The decision of BSP supremo Mayawati on Monday to break her party's alliance with the Samajwadi Party led by Akhilesh Yadav flows from the fact of the abject defeat of their so-called “Magathbandhan” alliance in Uttar Pradesh at the hands of the BJP in the recent Lok Sabha election.
But even in defeat, the BSP pulled off as many as 10 seats in the state, as against no seats in 2014 (in contrast to only five for the SP). This can be said to be mainly due to her combining forces with the SP, no matter how inefficiently the coalition may have worked on the ground.
The BSP now says it will contest all future elections — “big or small” — on its own. In the present context, this suggests that the BJP, which has been given a fresh lease of life with the big win recently, will have a much easier time fighting off challengers in India's largest state since all its opponents are down and out at present.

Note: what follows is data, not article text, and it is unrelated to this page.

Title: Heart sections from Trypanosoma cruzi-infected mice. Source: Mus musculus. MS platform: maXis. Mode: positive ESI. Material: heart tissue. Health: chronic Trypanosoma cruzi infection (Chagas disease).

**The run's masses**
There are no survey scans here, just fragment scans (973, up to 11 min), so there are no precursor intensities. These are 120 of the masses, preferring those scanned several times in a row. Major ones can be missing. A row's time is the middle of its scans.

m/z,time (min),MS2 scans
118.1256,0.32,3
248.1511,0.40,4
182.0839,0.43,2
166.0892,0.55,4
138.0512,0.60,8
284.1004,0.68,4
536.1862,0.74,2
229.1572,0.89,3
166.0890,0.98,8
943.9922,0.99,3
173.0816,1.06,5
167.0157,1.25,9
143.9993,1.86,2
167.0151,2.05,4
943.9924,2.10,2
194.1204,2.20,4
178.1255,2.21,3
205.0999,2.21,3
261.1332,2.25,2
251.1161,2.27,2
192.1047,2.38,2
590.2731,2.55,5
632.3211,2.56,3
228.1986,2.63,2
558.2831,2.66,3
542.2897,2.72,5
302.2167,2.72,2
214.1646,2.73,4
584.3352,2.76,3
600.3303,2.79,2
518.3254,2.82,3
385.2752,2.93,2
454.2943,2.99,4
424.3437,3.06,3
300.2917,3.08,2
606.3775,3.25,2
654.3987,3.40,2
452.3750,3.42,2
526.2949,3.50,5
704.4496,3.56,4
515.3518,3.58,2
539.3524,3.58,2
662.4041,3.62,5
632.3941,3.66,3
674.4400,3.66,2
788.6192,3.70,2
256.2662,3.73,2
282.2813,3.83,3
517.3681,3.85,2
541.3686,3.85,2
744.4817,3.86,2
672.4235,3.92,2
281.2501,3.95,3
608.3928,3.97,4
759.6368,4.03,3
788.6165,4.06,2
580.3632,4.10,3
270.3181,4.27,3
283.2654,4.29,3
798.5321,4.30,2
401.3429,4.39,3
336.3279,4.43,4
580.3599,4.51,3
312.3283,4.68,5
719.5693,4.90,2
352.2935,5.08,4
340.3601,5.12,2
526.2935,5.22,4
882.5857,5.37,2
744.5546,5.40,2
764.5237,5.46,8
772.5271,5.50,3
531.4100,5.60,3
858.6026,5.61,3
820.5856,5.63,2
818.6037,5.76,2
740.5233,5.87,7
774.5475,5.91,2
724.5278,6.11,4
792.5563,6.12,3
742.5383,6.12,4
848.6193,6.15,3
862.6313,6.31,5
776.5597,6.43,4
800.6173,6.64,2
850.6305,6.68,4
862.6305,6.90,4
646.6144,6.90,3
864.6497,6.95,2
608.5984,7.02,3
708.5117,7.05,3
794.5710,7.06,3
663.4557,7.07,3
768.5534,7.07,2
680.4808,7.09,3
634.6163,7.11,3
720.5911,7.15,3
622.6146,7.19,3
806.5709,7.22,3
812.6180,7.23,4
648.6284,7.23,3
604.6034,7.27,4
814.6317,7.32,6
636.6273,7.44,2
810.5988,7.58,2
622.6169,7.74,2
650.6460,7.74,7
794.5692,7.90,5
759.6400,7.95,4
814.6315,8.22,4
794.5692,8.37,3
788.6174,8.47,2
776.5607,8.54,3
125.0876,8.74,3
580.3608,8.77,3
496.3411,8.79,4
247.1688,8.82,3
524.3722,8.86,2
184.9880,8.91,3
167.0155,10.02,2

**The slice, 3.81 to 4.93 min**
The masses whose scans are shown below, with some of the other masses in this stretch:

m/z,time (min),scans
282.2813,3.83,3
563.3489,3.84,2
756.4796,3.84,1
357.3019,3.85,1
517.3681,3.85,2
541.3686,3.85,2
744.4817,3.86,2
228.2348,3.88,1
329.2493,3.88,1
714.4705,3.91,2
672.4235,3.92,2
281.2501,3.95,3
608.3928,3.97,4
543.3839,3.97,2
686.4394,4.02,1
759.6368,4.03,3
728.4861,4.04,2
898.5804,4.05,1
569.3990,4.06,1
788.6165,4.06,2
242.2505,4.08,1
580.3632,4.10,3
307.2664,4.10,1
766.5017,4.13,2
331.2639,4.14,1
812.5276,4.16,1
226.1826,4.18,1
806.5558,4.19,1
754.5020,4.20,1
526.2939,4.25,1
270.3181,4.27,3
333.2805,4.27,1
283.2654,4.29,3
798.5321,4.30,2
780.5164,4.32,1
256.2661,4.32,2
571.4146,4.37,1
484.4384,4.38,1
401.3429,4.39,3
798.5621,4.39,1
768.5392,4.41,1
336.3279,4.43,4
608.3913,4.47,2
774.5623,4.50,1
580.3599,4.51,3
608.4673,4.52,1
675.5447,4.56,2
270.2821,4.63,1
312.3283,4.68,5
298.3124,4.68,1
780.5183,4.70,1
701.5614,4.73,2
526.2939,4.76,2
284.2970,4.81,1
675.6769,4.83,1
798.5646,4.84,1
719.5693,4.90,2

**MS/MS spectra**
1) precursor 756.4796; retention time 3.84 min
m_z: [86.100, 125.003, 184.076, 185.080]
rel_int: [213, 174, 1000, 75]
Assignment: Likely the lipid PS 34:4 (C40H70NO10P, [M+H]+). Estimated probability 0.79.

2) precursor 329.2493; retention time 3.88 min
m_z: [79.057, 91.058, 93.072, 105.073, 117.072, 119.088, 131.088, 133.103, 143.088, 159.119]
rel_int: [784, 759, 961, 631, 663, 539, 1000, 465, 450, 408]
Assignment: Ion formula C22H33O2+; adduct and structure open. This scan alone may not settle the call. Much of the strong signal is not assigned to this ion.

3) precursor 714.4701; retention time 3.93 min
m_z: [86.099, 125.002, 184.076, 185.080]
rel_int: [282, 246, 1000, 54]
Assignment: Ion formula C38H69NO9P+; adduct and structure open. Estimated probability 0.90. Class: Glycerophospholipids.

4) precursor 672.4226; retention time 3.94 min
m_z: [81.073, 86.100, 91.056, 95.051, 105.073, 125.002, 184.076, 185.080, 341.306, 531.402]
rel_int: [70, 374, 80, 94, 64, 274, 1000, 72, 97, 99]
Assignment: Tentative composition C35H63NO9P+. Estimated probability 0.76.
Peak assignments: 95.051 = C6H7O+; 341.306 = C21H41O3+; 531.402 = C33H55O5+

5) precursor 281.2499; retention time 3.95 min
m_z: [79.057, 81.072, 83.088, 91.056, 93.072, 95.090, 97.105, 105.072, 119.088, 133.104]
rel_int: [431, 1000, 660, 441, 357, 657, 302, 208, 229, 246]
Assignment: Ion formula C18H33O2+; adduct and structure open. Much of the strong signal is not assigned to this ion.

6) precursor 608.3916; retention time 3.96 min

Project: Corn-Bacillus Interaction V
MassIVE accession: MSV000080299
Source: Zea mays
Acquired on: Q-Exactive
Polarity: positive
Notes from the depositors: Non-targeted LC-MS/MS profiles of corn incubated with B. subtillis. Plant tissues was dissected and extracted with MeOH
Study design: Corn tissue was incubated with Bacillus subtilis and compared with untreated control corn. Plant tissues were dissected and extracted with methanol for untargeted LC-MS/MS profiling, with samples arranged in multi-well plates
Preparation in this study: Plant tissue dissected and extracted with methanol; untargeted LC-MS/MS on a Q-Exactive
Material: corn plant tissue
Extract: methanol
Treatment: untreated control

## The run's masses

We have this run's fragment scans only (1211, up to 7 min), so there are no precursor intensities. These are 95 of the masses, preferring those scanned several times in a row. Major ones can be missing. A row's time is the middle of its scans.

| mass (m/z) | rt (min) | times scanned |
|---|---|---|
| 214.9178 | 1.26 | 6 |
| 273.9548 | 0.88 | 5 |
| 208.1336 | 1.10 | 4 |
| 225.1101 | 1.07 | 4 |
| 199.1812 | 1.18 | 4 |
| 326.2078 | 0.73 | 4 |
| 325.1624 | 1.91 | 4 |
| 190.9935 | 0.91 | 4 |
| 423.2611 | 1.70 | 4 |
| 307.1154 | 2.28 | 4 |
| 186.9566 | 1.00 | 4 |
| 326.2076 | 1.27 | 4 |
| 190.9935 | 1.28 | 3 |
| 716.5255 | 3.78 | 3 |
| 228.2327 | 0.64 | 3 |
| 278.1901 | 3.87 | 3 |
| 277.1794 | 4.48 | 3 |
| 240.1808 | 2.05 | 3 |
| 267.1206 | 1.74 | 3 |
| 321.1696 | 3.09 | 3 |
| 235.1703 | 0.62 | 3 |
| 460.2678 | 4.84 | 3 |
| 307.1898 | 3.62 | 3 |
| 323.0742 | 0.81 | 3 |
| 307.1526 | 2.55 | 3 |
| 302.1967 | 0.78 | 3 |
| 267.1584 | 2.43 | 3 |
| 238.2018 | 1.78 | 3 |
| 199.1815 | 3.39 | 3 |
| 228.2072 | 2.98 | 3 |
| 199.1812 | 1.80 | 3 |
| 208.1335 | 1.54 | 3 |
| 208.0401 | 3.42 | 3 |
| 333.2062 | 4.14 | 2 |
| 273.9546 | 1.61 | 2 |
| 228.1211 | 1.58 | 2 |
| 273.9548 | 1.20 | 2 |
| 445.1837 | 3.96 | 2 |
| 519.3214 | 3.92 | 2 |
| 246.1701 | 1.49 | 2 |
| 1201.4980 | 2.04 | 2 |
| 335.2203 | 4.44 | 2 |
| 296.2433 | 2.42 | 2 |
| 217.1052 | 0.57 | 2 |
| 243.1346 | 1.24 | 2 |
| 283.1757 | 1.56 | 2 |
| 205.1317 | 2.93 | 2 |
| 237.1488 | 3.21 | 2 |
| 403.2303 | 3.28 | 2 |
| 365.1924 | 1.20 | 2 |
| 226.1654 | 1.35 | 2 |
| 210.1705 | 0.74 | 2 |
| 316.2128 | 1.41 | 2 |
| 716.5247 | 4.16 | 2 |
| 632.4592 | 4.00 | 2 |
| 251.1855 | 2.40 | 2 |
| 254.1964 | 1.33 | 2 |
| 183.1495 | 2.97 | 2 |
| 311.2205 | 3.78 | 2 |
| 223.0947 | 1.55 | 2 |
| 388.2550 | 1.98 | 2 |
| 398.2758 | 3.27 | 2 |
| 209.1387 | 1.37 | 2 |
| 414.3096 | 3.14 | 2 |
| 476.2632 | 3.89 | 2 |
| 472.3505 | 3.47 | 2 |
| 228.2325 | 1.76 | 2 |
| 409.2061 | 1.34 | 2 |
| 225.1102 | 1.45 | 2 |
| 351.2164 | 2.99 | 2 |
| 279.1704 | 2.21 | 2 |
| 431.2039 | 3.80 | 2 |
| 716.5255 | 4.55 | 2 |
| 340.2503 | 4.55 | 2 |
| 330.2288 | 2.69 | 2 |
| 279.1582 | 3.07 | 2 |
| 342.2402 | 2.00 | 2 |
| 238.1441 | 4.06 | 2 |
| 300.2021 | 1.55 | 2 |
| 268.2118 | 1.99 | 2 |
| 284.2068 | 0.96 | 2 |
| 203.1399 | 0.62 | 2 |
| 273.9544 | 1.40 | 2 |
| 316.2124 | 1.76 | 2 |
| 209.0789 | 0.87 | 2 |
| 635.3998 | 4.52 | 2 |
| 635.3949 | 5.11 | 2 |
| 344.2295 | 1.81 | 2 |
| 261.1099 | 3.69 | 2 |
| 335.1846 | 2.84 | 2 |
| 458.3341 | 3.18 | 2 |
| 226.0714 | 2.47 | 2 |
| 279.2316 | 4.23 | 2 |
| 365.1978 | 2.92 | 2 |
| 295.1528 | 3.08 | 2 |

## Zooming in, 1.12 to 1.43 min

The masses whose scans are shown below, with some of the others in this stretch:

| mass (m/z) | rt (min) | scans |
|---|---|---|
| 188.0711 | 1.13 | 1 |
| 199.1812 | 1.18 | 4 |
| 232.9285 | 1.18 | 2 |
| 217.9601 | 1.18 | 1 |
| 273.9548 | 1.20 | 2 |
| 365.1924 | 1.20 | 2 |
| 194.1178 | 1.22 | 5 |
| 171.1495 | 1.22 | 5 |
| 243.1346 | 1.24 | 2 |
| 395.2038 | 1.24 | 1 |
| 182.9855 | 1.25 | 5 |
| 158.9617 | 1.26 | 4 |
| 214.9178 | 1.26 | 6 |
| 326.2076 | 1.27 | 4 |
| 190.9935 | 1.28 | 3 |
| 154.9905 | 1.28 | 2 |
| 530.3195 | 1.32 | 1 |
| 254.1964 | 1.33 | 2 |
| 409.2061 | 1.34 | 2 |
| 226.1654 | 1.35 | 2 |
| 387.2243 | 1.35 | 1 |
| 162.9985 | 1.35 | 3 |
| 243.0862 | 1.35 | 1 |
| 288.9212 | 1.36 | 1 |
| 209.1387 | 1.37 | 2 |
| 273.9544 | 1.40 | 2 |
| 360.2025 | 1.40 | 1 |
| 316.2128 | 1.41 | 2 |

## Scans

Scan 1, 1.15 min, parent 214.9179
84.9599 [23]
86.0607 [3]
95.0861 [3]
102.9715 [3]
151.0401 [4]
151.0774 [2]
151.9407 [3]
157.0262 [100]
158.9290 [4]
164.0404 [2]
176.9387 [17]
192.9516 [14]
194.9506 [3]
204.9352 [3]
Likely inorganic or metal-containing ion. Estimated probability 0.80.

It also appears that the BSP may, at least for now, turn out to be a pale shadow of its old self. Many dalit sub-caste groups seem to have deserted the BSP, preferring the BJP. Also, Ms Mayawati may also acquire the tag of being a fair-weather friend.
Ordinarily, the stunning defeat for the BJP's opponents in parts of the country where the saffron party has a base might have been expected to lead to introspection and greater coordination among them to take on the ruling party. But the path the BSP has chosen to tread suggests that the BJP's way will remain smooth in the foreseeable future....